- Tubular tower chimes worldwide outside North America,
excluding the British Isles,
(Apr.2014, 7 pages, 22KB)
* The set of all files listed above
constitutes a complete edition of Carillons of the World
(see hardcopy history below).
When printed, this amounts to 550 pages (eliminating redundant title pages).
NOTE: The individual sections (PDFs) are not titled like chapters in a
Instead, the equivalent of chapter headings are implicit in the page headings
of the various PDFs.
* The following special extracts are not part of the standard edition of
"Carillons of the World" but come from the same database and source material.
- Western hemisphere traditional carillons
(Mar.2020, 55 pages, 221KB)
- Eastern hemisphere traditional carillons
(Mar.2020, 94 pages, 382KB)
This pair of files ought to correspond closely with the
World Carillon Federation list of carillons,
although the sequence of listing is not the same.
- North America, non-traditional carillons
(Jun.2006, 17 pages, 63KB)
- North American multi-phase traditional carillons
(Jan.2002, 19 pages, 70KB)
Here is the additional information referenced from various places above.
- What else is in the database:
- The following items are in addition to what is displayed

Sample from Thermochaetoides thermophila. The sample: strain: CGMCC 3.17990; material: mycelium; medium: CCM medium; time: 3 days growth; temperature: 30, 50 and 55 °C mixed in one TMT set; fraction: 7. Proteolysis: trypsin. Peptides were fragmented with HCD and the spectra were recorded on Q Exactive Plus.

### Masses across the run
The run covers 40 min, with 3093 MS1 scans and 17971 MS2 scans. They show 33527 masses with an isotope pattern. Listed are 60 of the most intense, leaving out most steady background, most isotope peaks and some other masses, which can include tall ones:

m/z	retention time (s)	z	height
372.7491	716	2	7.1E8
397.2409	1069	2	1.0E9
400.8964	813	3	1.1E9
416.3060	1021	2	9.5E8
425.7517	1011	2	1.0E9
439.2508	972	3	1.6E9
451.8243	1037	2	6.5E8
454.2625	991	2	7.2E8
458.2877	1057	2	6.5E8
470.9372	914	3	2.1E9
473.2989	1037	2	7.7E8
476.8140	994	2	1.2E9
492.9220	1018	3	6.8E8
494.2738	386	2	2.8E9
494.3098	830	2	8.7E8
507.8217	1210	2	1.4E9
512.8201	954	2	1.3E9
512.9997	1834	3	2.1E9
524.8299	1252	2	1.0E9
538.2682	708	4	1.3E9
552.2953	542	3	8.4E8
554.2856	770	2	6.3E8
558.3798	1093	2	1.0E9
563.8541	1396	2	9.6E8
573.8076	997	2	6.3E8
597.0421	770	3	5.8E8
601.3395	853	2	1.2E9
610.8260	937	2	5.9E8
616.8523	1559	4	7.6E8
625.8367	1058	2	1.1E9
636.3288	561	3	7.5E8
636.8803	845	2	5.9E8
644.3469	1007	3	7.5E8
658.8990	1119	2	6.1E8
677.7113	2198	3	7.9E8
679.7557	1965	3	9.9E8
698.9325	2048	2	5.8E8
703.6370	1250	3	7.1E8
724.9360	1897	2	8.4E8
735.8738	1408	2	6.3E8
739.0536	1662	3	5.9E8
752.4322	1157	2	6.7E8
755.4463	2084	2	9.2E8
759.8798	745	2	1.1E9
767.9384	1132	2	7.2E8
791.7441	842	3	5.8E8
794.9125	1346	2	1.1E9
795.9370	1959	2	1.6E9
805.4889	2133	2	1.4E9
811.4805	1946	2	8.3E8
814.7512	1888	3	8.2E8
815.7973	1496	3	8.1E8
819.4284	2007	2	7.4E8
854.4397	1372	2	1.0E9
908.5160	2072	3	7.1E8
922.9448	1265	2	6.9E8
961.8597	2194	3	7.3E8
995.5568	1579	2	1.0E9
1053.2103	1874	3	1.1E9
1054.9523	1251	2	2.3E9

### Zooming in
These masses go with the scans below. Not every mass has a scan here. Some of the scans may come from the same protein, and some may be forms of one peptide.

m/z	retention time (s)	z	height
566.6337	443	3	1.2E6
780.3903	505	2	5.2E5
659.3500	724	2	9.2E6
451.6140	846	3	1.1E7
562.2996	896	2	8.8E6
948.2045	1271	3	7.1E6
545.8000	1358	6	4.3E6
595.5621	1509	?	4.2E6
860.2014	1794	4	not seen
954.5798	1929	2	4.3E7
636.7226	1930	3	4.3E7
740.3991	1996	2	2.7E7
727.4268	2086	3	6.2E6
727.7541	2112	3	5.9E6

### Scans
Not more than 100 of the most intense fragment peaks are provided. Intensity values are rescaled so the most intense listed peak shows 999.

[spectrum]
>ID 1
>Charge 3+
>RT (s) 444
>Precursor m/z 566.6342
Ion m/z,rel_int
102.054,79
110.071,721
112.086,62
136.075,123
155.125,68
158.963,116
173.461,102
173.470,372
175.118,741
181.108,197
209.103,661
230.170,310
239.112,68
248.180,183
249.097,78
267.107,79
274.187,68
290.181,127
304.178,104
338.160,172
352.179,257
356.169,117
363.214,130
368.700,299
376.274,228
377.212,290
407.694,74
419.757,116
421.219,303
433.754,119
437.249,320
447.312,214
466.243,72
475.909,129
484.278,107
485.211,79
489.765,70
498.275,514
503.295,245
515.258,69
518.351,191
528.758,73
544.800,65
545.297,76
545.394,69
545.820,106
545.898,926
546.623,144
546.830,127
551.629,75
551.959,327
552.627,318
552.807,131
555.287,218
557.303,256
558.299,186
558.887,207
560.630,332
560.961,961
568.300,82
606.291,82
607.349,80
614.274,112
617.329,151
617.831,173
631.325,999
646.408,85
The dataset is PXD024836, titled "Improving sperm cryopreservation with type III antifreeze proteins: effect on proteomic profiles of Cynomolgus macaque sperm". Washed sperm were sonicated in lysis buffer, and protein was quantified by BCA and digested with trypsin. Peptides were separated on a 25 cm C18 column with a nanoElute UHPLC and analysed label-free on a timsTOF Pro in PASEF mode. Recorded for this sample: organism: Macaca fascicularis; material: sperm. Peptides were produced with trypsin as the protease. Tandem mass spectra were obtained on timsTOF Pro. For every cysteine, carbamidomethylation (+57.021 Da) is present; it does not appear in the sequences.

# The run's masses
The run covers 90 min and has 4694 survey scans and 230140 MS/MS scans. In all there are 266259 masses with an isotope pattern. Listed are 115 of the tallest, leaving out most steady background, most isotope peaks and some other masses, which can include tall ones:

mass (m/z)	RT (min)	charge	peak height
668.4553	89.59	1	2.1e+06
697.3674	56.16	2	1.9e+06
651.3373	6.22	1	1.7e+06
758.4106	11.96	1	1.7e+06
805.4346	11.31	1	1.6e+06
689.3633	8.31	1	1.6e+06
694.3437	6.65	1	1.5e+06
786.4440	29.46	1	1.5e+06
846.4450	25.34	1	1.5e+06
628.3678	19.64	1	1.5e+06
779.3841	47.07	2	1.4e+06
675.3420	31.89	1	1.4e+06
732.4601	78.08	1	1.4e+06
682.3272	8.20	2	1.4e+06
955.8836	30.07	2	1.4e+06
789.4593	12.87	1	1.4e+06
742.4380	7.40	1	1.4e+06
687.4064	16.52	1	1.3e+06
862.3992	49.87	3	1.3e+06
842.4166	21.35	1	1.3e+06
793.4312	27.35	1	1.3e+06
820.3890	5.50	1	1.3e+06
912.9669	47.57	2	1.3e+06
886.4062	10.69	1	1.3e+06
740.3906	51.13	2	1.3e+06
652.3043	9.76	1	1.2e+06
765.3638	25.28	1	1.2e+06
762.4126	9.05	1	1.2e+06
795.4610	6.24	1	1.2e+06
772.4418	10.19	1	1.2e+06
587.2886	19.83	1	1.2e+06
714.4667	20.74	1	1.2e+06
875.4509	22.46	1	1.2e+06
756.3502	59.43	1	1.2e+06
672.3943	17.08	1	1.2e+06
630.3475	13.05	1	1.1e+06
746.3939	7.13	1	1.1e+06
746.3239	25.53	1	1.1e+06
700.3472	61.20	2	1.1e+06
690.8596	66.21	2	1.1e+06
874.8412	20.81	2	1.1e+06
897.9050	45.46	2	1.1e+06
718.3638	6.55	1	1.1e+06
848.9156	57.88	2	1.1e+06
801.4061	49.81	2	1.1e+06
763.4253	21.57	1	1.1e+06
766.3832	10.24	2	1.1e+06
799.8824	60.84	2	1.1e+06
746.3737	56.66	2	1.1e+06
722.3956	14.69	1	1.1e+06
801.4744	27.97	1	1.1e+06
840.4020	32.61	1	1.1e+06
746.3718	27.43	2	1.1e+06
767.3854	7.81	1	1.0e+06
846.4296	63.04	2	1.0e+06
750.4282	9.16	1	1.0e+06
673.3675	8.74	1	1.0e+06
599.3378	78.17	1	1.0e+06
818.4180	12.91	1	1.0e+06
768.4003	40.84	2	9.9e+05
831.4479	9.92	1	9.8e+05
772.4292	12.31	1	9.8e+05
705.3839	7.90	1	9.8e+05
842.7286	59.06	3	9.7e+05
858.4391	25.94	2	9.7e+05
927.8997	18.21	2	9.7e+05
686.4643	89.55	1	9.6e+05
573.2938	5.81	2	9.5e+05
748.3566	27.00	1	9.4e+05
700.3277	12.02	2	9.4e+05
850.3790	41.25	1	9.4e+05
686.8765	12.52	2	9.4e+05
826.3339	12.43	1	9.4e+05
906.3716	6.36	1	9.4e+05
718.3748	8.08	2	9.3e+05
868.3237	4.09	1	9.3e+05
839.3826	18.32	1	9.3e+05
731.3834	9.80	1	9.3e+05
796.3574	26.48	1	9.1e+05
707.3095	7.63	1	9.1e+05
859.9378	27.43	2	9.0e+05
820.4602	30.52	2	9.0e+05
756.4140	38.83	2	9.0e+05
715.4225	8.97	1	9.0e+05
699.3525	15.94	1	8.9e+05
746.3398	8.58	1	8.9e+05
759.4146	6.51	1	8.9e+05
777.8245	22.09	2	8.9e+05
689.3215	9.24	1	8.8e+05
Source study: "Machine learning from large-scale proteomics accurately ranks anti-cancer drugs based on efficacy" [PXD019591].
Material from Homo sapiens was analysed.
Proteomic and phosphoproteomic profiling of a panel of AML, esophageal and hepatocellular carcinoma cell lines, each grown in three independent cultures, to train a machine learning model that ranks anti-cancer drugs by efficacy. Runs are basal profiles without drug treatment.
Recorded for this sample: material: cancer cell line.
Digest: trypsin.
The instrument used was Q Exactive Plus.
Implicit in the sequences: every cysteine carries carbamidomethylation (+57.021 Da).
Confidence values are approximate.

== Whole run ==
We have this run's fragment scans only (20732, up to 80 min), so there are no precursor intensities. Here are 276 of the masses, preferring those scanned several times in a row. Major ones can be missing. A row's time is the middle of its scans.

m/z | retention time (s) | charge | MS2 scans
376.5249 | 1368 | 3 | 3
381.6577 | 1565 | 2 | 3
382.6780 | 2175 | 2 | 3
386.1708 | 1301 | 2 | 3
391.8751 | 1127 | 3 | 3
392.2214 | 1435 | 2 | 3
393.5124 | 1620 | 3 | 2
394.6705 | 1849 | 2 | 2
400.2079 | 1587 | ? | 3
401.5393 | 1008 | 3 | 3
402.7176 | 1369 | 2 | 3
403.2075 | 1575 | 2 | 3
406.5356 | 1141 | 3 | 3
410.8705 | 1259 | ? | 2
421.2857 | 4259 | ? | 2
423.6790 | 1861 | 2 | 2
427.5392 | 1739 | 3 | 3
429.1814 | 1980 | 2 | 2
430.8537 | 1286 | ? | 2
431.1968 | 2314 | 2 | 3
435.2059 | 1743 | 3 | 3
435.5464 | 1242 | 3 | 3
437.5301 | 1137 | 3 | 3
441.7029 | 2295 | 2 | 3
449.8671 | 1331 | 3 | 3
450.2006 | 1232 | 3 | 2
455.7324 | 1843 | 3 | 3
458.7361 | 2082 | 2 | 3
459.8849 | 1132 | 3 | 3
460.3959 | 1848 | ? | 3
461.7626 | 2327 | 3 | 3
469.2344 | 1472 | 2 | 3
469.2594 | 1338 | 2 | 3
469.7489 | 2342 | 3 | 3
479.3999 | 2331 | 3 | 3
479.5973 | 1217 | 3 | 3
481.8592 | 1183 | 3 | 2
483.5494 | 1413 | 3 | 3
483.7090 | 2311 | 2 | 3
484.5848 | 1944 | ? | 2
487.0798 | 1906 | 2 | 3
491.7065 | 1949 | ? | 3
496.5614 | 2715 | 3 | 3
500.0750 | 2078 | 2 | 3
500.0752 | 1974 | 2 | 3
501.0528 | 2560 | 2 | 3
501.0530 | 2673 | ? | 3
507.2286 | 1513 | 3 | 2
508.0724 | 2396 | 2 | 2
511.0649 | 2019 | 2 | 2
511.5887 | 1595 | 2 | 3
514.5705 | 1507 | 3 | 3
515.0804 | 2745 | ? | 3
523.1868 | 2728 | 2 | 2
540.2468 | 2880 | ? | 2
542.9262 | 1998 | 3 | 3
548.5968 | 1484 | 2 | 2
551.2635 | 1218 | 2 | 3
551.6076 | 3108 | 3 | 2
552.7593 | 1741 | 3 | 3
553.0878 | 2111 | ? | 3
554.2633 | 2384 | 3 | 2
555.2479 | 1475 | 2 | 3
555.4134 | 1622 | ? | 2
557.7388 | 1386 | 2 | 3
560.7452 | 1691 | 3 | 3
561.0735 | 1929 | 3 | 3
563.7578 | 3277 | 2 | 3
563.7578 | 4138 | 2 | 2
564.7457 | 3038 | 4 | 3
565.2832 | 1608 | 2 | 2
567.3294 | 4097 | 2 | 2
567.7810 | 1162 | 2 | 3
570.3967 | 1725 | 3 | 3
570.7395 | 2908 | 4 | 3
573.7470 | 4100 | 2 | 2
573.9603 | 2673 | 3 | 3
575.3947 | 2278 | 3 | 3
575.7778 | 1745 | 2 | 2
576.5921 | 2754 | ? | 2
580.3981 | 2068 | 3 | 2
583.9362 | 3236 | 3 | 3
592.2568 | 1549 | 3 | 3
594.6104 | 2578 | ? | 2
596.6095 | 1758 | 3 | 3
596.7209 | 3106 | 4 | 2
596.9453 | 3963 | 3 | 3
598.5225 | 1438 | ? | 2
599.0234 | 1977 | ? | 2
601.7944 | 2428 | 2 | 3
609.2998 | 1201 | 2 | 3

on individual site data pages and described elsewhere on this Website:
- -> a potentially complete technical description of each phase
of an instrument's evolution before the present state,
including prior instruments at the same site that were totally replaced
- -> type of institution
- -> religious denomination of the institution (if any)
- -> latitude and longitude to the nearest minute (may be estimated),
with north latitude and west longitude positive.
(Note that this longitude convention is the opposite
of that used by all online mapping services and by our own mapping systems.)
- => When a complete geographic region (see below) is listed,
there is additional plain text "comment" material at the head
of each internal subdivision and interspersed among the site data entries.
- NOTE: The fact that the database can contain such details for
any instrument should not be construed as implying that the database
does contain such details for every instrument.
Much information remains to be acquired.
- How hardcopy is geographically organized into regions:
- * North America includes Canada, Mexico and the USA.
North American carillons (traditional and non-traditional intermingled)
- North American chimes and chimolas (separate files, combined for standard hardcopy)
- North American rings
- North American tubular tower chimes (carillon-sized and chime-sized intermingled)
* In each of the following geographic regions,
chimes and rings are in subdivisions after carillons
(traditional and non-traditional intermingled),
and tubular tower chimes are omitted:
- Central and South America
- Africa and the Middle East